4. We might end up with a 21st century Pompeii

What we’re left with in the aftermath will really depend on which way the wind blows. If a strong wind carries the ash cloud to the west, large parts of Naples will be buried. But as there’s settlement all around the volcano, it’s pretty much guaranteed that some people’s houses and streets will be buried under thick layers of ash.

It will be a tragedy for us, that’s for sure. But what will it be to posterity? I find it strangely uncomfortable to think about archaeologists studying us in another 2,000 years. Just imagine people digging up our living rooms, opening our fridges, reading our shopping lists and trying to reconstruct our lives and affairs, like detectives picking through our trash. Imagine 41st century art critics discussing whether our house decoration is a sign of the “decadence of the times”, or whether we had a bad taste in our DVD collections. Before you know it, they’ll be pouring plaster into our lifeless corpse-cavities and commenting on our dental health. “Didn’t exercise much; that’s why his plaster cast is so wide. Didn’t brush her teeth; that’s why she had so many fillings. Typical 21st century types.”

Then again, there is so much awesome stuff that could be transmitted to the future in this impromptu time capsule. I would love to see how a 41st century archaeologist could even begin to imagine how we used our hopelessly outdated electronic gadgets. “According to literary evidence, the iPhone was used for just about everything. But it was rendered obsolete within ten years, and now it’s a slab of metal and plastic.” Or perhaps someone within the blast radius will have an eccentric hobby, and leave behind, say, a huge collection of Teenage Mutant Ninja Turtle figurines. Archaeologists will scratch their heads at it for years before guessing it probably fulfilled some kind of ritual purpose.

iphonebroken

Maybe the ash cloud will bury an Autogrill, one of those enormous roadside supermarkets, and people of the future will find carbonised pizzas and petrified teddy bears. Perhaps a bank or an ATM will be buried, and the future will find stacks of paper money, valued not for its intrinsic worth but for what people thought they could buy with it. Or maybe the local post office will be swallowed by the ash, and the 41st century archaeologists will open parcels of stuff that never reached their addressees.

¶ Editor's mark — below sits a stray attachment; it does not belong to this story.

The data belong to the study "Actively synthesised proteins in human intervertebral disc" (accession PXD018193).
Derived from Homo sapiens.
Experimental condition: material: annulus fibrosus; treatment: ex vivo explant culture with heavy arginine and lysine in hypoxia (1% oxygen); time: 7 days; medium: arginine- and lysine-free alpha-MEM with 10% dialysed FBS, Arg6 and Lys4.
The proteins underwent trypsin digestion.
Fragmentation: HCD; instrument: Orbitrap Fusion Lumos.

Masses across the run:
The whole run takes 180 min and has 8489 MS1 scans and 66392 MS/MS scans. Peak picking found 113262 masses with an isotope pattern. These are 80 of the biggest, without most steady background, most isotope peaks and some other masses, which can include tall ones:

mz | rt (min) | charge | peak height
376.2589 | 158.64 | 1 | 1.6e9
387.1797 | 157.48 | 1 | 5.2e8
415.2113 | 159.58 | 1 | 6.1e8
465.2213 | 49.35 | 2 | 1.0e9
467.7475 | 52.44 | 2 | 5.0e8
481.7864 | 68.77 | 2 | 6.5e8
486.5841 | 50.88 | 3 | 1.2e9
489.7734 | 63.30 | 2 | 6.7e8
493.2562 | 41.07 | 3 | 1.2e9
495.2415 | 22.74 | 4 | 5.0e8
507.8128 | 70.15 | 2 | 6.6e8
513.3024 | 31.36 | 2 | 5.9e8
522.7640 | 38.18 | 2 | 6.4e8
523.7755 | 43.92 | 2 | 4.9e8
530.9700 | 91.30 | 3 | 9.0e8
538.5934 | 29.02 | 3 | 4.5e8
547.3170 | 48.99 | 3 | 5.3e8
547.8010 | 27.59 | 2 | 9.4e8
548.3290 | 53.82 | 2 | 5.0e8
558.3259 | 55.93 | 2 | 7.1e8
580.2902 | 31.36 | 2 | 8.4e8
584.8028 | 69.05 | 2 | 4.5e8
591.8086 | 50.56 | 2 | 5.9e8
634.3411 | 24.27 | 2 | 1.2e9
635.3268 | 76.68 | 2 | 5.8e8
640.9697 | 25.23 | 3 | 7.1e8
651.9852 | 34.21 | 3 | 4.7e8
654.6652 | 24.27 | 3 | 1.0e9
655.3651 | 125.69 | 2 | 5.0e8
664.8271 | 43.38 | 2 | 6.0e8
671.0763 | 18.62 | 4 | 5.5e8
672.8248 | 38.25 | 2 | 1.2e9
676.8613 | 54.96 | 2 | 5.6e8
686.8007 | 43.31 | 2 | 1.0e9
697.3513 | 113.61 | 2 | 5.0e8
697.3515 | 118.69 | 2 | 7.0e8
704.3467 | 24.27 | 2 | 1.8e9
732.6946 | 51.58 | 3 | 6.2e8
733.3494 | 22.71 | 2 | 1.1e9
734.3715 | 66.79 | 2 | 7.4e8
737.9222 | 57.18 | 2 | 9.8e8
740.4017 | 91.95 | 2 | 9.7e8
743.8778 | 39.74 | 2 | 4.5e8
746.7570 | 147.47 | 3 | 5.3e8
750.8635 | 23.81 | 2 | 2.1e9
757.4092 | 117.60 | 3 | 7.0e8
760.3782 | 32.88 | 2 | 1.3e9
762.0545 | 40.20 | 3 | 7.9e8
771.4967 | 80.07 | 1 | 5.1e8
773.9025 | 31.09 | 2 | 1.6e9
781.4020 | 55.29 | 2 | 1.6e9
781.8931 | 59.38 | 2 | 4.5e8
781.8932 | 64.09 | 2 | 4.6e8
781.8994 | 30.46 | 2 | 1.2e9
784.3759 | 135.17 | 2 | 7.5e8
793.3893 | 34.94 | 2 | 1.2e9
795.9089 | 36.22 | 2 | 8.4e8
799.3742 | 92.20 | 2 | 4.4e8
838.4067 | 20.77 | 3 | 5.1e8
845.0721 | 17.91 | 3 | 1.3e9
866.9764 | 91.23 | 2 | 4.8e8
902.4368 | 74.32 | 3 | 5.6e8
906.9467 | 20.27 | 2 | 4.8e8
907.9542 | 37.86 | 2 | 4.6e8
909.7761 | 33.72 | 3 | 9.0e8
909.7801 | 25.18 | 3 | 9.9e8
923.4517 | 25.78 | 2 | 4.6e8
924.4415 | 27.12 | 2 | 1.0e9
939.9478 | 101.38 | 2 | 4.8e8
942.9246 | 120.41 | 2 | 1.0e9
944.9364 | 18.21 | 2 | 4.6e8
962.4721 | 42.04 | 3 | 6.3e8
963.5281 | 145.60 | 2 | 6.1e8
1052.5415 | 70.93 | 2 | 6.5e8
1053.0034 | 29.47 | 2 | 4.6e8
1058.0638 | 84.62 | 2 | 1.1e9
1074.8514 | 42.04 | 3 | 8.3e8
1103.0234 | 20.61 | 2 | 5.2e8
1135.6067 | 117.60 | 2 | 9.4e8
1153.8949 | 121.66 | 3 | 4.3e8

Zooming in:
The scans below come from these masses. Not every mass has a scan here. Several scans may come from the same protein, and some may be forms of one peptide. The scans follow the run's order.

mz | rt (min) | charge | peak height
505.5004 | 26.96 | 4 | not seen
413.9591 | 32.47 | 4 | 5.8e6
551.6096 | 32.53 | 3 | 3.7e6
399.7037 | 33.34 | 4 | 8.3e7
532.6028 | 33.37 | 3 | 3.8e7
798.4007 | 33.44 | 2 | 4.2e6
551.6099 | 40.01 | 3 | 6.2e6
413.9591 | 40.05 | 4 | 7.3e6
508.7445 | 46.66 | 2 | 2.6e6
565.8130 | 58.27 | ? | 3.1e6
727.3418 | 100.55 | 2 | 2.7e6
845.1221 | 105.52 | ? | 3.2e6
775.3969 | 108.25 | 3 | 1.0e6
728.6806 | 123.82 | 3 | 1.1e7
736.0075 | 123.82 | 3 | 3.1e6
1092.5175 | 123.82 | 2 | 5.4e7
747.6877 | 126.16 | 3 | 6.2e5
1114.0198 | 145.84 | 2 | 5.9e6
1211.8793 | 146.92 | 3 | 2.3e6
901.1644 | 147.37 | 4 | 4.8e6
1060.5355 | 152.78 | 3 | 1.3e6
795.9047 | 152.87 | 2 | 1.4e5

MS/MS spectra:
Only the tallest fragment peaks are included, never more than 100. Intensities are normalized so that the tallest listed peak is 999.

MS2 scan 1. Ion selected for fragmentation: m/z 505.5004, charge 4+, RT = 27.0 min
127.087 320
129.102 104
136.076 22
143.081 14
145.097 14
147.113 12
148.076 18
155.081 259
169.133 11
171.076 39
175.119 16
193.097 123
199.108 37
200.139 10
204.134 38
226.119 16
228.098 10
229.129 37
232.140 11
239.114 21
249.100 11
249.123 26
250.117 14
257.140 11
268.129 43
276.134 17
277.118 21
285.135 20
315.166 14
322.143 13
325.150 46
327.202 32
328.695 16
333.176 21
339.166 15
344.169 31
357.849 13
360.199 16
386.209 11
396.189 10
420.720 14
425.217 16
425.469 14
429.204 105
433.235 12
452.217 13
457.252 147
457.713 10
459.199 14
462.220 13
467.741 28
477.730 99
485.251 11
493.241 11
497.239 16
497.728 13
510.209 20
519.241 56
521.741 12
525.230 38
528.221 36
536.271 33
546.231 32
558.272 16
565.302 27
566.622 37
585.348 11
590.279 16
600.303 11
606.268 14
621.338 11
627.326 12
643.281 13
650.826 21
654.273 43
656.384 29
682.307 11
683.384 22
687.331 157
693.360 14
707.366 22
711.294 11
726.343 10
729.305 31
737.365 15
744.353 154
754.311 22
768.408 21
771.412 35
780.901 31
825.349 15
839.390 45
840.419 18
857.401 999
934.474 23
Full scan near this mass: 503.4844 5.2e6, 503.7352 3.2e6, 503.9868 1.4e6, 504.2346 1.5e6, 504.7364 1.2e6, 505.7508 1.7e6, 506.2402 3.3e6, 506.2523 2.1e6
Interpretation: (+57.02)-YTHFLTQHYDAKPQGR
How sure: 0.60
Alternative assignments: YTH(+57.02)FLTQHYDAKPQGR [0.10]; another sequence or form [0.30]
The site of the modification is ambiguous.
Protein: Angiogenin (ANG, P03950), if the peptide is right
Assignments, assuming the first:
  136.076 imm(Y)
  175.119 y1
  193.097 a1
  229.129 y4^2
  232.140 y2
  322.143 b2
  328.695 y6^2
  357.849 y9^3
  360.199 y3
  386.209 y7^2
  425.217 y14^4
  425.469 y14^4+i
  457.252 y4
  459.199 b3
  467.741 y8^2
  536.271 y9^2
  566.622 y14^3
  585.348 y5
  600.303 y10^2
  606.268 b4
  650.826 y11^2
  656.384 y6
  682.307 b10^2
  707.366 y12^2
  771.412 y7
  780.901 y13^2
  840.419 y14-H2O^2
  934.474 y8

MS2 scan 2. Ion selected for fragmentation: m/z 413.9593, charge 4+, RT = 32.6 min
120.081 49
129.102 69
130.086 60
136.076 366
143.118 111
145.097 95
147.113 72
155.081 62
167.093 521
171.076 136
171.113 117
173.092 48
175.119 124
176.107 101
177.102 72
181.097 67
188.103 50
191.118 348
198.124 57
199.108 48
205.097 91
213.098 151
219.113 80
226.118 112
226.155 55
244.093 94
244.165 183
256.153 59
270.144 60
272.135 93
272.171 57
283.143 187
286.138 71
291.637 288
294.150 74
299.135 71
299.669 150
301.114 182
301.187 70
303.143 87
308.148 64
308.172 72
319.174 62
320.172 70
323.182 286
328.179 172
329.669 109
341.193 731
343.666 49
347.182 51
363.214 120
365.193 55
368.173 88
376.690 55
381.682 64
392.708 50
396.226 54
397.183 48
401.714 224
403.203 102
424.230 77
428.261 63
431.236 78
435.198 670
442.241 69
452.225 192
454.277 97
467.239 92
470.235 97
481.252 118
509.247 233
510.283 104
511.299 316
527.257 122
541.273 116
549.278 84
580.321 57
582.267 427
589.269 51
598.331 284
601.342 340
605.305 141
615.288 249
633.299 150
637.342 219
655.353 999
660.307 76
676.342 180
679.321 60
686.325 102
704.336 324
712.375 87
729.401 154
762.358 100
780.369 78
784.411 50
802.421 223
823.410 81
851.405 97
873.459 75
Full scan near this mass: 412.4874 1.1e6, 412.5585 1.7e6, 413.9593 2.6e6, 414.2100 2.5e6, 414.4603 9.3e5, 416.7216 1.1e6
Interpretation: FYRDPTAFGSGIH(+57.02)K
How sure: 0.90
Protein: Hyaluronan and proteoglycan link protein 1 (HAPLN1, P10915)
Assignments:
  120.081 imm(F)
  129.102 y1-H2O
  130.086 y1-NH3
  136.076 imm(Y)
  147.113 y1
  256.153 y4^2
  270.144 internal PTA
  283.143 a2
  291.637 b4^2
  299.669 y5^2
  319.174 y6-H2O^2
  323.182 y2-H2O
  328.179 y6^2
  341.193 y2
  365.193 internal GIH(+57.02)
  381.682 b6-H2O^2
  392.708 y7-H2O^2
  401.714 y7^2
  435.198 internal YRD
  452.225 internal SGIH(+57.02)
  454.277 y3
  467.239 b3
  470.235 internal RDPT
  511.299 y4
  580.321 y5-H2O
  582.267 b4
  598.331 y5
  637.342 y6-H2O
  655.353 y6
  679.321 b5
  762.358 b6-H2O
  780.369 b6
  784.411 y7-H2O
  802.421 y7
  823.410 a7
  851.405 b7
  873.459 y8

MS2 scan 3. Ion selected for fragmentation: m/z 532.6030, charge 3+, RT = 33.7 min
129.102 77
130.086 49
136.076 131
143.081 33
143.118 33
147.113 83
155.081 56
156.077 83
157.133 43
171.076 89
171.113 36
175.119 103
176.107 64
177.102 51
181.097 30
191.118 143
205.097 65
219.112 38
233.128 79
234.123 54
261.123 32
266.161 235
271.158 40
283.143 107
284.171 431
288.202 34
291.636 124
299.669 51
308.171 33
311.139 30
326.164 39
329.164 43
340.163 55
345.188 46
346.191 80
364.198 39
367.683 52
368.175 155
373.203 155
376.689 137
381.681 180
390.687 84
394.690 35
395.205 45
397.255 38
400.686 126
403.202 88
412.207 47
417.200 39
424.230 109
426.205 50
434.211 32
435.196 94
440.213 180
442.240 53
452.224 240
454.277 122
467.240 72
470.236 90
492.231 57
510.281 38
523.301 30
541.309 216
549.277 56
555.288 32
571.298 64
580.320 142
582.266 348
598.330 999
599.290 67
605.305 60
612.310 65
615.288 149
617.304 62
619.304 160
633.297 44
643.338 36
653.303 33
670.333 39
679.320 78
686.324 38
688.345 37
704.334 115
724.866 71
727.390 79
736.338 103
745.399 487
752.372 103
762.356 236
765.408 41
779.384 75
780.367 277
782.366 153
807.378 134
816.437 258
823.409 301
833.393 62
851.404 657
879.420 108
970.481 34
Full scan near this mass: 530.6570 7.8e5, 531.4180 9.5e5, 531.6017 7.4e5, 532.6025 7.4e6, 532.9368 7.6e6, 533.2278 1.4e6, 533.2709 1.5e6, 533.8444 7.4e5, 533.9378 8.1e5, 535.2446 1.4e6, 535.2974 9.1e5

After 2,000 years, the pizza will probably look a lot less appetising than that.

After 2,000 years, the pizza will probably look a lot less appetising than that.


I’ll have to stop, because there really is no end to this kind of speculation. Pretty much anything we see in the Bay of Naples today could be preserved in ash.

But, other than people’s cherished living quarters, there’s one place I hope that doesn’t get filled up with ash…

5. The old Pompeii might be buried… again.

It would be quite a shame – and vaguely ironic – if the site of Pompeii gets covered in another ten foot layer of ash, for the second time. And after all the effort we spent in the last few centuries looting excavating it, too. On the plus side, though, perhaps the ash might do a better job at conserving the place than we could, by protecting it from the elements.

What you would like to see preserved in ash, to be unearthed by a 41st century archaeologist? Post in the comments, I’d love to hear it.


[1] Christian Fraser, “Vesuvius escape plan ‘insufficient’”, BBC News, Naples, 10 January 2007. http://news.bbc.co.uk/2/hi/europe/6247573.stm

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About Carla Schodde

"To be ignorant of what occurred before you were born is to remain always a child." - Cicero, Ad Brutum. Carla recently finished first-class Honours in Classics, writing a thesis on accusations of impiety among philosophers in Greece and Republican Rome. She loves ancient art, ancient history, theology and pretty much anything to do with the Romans.

3 responses »

  1. We didn’t get to hear music preserved from Pompeii; I’d like to have Hillsong music preserved in the ash please.

    Reply
  2. You are so right with the Teenage Mutant Ninja Turtles. In 2,000 years they would look like religious tokens of the range of pagan turtle-like gods we worshiped back in the year 2000AD.

    Which may not actually be far from the truth with the amount of TV we all watch now! 😛

    Reply
    • haha yeah, there’d be no end to the speculation! With names like “Michelangelo” and “Leonardo”, they’ll think the turtles must have been identified with Renaissance geniuses, and took on their attributes. xD

      Reply